# Past Forthcoming Seminars

21 September 2004
11:30
Gian Luca Delzanno
Abstract
The role of electron emission (either thermionic, secondary or photoelectric) in charging an object immersed in a plasma is investigated, both theoretically and numerically. In fact, recent work [1] has shown how electron emission can fundamentally affect the shielding potential around the object. In particular, depending on the physical parameters of the system (that were chosen such to correspond to common experimental conditions), the shielding potential can develop an attractive potential well. The conditions for the formation of the well will be reviewed, based on a theoretical model of electron emission from the grain. Furthermore, simulations will be presented regarding specific laboratory, space and astrophysical applications. [1] G.L. Delzanno, G. Lapenta, M. Rosenberg, Phys. Rev. Lett., 92, 035002 (2004).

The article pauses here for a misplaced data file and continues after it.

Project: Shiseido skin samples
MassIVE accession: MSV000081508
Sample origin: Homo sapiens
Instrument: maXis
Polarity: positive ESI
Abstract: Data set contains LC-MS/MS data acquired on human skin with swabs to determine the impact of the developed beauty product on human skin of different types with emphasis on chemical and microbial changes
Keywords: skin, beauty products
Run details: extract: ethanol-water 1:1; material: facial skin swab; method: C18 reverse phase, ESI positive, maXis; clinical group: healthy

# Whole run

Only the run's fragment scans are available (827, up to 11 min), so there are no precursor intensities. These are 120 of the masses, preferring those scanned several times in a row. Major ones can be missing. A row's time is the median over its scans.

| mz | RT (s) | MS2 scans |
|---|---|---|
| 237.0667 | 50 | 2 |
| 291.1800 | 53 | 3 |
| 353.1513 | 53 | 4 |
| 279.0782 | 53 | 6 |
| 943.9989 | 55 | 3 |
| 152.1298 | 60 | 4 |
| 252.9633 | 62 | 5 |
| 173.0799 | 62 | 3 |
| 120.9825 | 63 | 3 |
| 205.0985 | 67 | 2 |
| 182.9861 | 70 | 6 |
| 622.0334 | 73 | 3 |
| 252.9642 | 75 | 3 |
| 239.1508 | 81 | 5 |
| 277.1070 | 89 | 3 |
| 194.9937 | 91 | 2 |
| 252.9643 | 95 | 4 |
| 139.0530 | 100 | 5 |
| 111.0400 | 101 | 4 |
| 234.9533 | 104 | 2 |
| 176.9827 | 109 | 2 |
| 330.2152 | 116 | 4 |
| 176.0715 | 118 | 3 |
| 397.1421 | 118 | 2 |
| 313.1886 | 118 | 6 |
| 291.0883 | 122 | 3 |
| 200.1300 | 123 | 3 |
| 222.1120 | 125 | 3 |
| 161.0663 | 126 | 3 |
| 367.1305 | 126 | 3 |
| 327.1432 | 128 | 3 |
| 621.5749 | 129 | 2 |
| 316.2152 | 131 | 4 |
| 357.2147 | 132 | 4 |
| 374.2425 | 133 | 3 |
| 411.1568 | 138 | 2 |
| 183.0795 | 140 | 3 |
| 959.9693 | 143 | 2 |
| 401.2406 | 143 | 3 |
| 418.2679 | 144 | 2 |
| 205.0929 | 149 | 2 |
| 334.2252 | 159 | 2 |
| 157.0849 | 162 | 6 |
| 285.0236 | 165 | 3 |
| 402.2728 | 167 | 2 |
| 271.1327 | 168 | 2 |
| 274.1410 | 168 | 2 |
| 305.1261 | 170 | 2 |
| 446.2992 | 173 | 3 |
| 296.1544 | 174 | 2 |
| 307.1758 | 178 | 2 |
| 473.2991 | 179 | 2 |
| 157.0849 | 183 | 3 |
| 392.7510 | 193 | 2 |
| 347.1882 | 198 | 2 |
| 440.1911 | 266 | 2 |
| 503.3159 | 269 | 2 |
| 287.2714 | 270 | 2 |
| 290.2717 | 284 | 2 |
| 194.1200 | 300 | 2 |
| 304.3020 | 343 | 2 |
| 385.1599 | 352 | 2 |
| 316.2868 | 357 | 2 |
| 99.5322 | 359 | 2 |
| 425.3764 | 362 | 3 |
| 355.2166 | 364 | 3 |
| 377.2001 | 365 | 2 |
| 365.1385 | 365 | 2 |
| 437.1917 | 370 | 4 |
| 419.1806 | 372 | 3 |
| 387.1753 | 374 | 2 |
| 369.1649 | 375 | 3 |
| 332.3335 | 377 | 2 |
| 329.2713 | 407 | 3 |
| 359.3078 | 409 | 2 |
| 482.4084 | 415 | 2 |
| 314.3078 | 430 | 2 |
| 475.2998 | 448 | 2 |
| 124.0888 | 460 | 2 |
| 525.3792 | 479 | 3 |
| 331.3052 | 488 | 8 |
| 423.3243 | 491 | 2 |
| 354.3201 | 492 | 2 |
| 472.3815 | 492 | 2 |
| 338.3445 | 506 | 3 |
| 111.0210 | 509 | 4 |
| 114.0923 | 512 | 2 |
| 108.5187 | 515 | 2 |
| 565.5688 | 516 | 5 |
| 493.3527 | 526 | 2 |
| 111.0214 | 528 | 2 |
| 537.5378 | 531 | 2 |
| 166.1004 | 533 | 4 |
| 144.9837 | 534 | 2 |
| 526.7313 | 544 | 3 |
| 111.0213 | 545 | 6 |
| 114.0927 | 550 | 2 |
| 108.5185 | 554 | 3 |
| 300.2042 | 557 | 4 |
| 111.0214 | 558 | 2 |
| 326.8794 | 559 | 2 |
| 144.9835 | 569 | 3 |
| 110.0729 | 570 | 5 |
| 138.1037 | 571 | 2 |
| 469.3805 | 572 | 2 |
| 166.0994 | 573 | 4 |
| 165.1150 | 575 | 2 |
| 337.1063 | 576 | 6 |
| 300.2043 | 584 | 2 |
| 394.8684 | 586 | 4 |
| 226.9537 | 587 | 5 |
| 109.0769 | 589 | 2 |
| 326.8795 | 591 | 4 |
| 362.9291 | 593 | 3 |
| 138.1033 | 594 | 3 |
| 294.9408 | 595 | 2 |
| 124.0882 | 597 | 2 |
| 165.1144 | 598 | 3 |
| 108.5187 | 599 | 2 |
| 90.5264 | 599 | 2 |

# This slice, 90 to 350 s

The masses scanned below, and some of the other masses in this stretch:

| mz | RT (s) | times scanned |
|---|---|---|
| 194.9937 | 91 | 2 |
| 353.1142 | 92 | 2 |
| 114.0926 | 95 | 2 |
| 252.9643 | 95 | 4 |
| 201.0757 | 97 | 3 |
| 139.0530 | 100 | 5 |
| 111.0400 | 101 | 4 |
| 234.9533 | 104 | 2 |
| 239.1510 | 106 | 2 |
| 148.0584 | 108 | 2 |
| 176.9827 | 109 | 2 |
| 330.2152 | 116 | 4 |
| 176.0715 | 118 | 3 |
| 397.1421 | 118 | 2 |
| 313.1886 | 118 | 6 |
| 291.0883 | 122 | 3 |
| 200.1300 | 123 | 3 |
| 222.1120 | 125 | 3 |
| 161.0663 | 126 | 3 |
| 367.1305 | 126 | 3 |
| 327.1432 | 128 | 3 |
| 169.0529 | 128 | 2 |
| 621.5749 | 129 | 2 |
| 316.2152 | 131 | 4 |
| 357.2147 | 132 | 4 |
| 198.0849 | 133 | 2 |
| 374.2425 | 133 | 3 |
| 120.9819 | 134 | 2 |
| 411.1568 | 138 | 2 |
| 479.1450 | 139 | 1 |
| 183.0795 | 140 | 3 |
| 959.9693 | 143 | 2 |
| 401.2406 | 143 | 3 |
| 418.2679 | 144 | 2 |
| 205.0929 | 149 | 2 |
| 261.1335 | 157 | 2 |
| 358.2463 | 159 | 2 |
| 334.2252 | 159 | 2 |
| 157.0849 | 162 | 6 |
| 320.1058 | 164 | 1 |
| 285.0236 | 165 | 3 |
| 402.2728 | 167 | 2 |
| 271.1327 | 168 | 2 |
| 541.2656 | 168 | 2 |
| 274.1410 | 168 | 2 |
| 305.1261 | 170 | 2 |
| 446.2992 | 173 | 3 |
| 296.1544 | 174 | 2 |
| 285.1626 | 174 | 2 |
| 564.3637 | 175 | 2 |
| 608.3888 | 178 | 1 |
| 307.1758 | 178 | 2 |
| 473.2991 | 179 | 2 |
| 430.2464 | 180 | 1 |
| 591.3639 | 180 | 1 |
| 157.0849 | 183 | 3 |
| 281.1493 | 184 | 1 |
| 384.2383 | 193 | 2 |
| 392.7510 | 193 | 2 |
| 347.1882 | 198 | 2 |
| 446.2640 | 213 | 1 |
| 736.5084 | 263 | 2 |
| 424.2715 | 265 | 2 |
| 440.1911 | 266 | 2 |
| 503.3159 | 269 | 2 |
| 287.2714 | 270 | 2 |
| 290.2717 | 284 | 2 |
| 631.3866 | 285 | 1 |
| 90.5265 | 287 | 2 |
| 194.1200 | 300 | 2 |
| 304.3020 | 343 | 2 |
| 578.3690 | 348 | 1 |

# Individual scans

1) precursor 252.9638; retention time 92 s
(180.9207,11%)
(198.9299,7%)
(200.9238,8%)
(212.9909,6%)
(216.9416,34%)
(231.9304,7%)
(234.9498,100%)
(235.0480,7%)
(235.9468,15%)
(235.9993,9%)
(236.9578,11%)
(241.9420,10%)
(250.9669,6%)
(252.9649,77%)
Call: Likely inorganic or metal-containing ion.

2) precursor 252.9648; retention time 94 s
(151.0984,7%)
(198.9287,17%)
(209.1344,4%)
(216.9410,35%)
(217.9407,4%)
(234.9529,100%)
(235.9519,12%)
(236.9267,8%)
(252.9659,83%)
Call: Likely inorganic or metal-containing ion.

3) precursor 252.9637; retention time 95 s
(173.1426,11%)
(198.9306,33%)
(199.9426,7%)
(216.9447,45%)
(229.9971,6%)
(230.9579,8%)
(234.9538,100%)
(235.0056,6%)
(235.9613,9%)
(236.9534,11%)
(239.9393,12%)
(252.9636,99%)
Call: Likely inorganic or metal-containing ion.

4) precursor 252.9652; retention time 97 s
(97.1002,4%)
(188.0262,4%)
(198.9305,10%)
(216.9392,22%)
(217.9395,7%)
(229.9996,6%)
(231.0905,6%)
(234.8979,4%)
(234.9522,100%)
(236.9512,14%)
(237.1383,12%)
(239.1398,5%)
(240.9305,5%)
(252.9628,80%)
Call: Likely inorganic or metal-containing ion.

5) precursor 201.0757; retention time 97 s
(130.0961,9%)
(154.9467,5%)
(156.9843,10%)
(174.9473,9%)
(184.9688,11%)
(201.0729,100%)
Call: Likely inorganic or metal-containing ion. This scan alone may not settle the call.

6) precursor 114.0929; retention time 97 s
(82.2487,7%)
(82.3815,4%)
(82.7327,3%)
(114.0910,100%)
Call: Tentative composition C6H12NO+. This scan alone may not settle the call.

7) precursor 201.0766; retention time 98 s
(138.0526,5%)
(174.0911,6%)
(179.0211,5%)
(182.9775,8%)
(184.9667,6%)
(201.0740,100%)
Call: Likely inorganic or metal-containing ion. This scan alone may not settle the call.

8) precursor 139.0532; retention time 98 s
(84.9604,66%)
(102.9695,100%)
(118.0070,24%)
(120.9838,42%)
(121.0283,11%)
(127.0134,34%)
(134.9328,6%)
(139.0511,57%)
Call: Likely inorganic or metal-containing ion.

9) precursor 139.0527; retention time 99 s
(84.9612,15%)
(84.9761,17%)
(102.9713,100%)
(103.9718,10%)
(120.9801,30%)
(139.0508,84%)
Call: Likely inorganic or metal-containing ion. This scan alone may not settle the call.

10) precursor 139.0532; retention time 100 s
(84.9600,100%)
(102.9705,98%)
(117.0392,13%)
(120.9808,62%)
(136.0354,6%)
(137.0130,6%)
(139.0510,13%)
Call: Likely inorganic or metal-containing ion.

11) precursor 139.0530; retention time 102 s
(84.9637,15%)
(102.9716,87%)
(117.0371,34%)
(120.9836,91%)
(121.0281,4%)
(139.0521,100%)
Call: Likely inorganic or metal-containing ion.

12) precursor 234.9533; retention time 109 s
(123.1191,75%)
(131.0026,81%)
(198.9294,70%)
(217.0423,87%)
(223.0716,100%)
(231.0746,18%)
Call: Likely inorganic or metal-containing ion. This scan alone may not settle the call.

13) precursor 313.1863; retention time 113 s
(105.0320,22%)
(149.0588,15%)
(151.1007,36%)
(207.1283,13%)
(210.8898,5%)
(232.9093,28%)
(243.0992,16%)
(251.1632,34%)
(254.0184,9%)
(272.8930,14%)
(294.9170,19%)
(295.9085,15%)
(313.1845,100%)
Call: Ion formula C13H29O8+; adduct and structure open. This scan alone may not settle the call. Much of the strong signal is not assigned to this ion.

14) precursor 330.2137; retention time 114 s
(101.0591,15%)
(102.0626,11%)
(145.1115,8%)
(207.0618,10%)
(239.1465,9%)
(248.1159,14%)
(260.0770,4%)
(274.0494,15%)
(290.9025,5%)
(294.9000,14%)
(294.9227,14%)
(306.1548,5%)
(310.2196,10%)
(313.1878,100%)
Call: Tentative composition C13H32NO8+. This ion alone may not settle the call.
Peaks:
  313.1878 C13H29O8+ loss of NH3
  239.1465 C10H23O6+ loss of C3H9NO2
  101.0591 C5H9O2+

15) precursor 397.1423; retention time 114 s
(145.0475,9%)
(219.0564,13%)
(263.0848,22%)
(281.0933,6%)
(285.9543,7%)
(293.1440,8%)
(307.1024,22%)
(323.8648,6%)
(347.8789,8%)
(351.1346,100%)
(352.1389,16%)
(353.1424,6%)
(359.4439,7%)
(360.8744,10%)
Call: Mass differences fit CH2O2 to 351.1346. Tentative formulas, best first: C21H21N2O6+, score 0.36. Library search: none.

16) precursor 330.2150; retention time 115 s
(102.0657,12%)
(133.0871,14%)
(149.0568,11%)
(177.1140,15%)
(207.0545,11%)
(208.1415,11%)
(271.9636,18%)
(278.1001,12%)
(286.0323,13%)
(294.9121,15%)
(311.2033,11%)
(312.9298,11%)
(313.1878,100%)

• Special Lecture
16 September 2004
12:00
Prof Donald L Turcotte
Abstract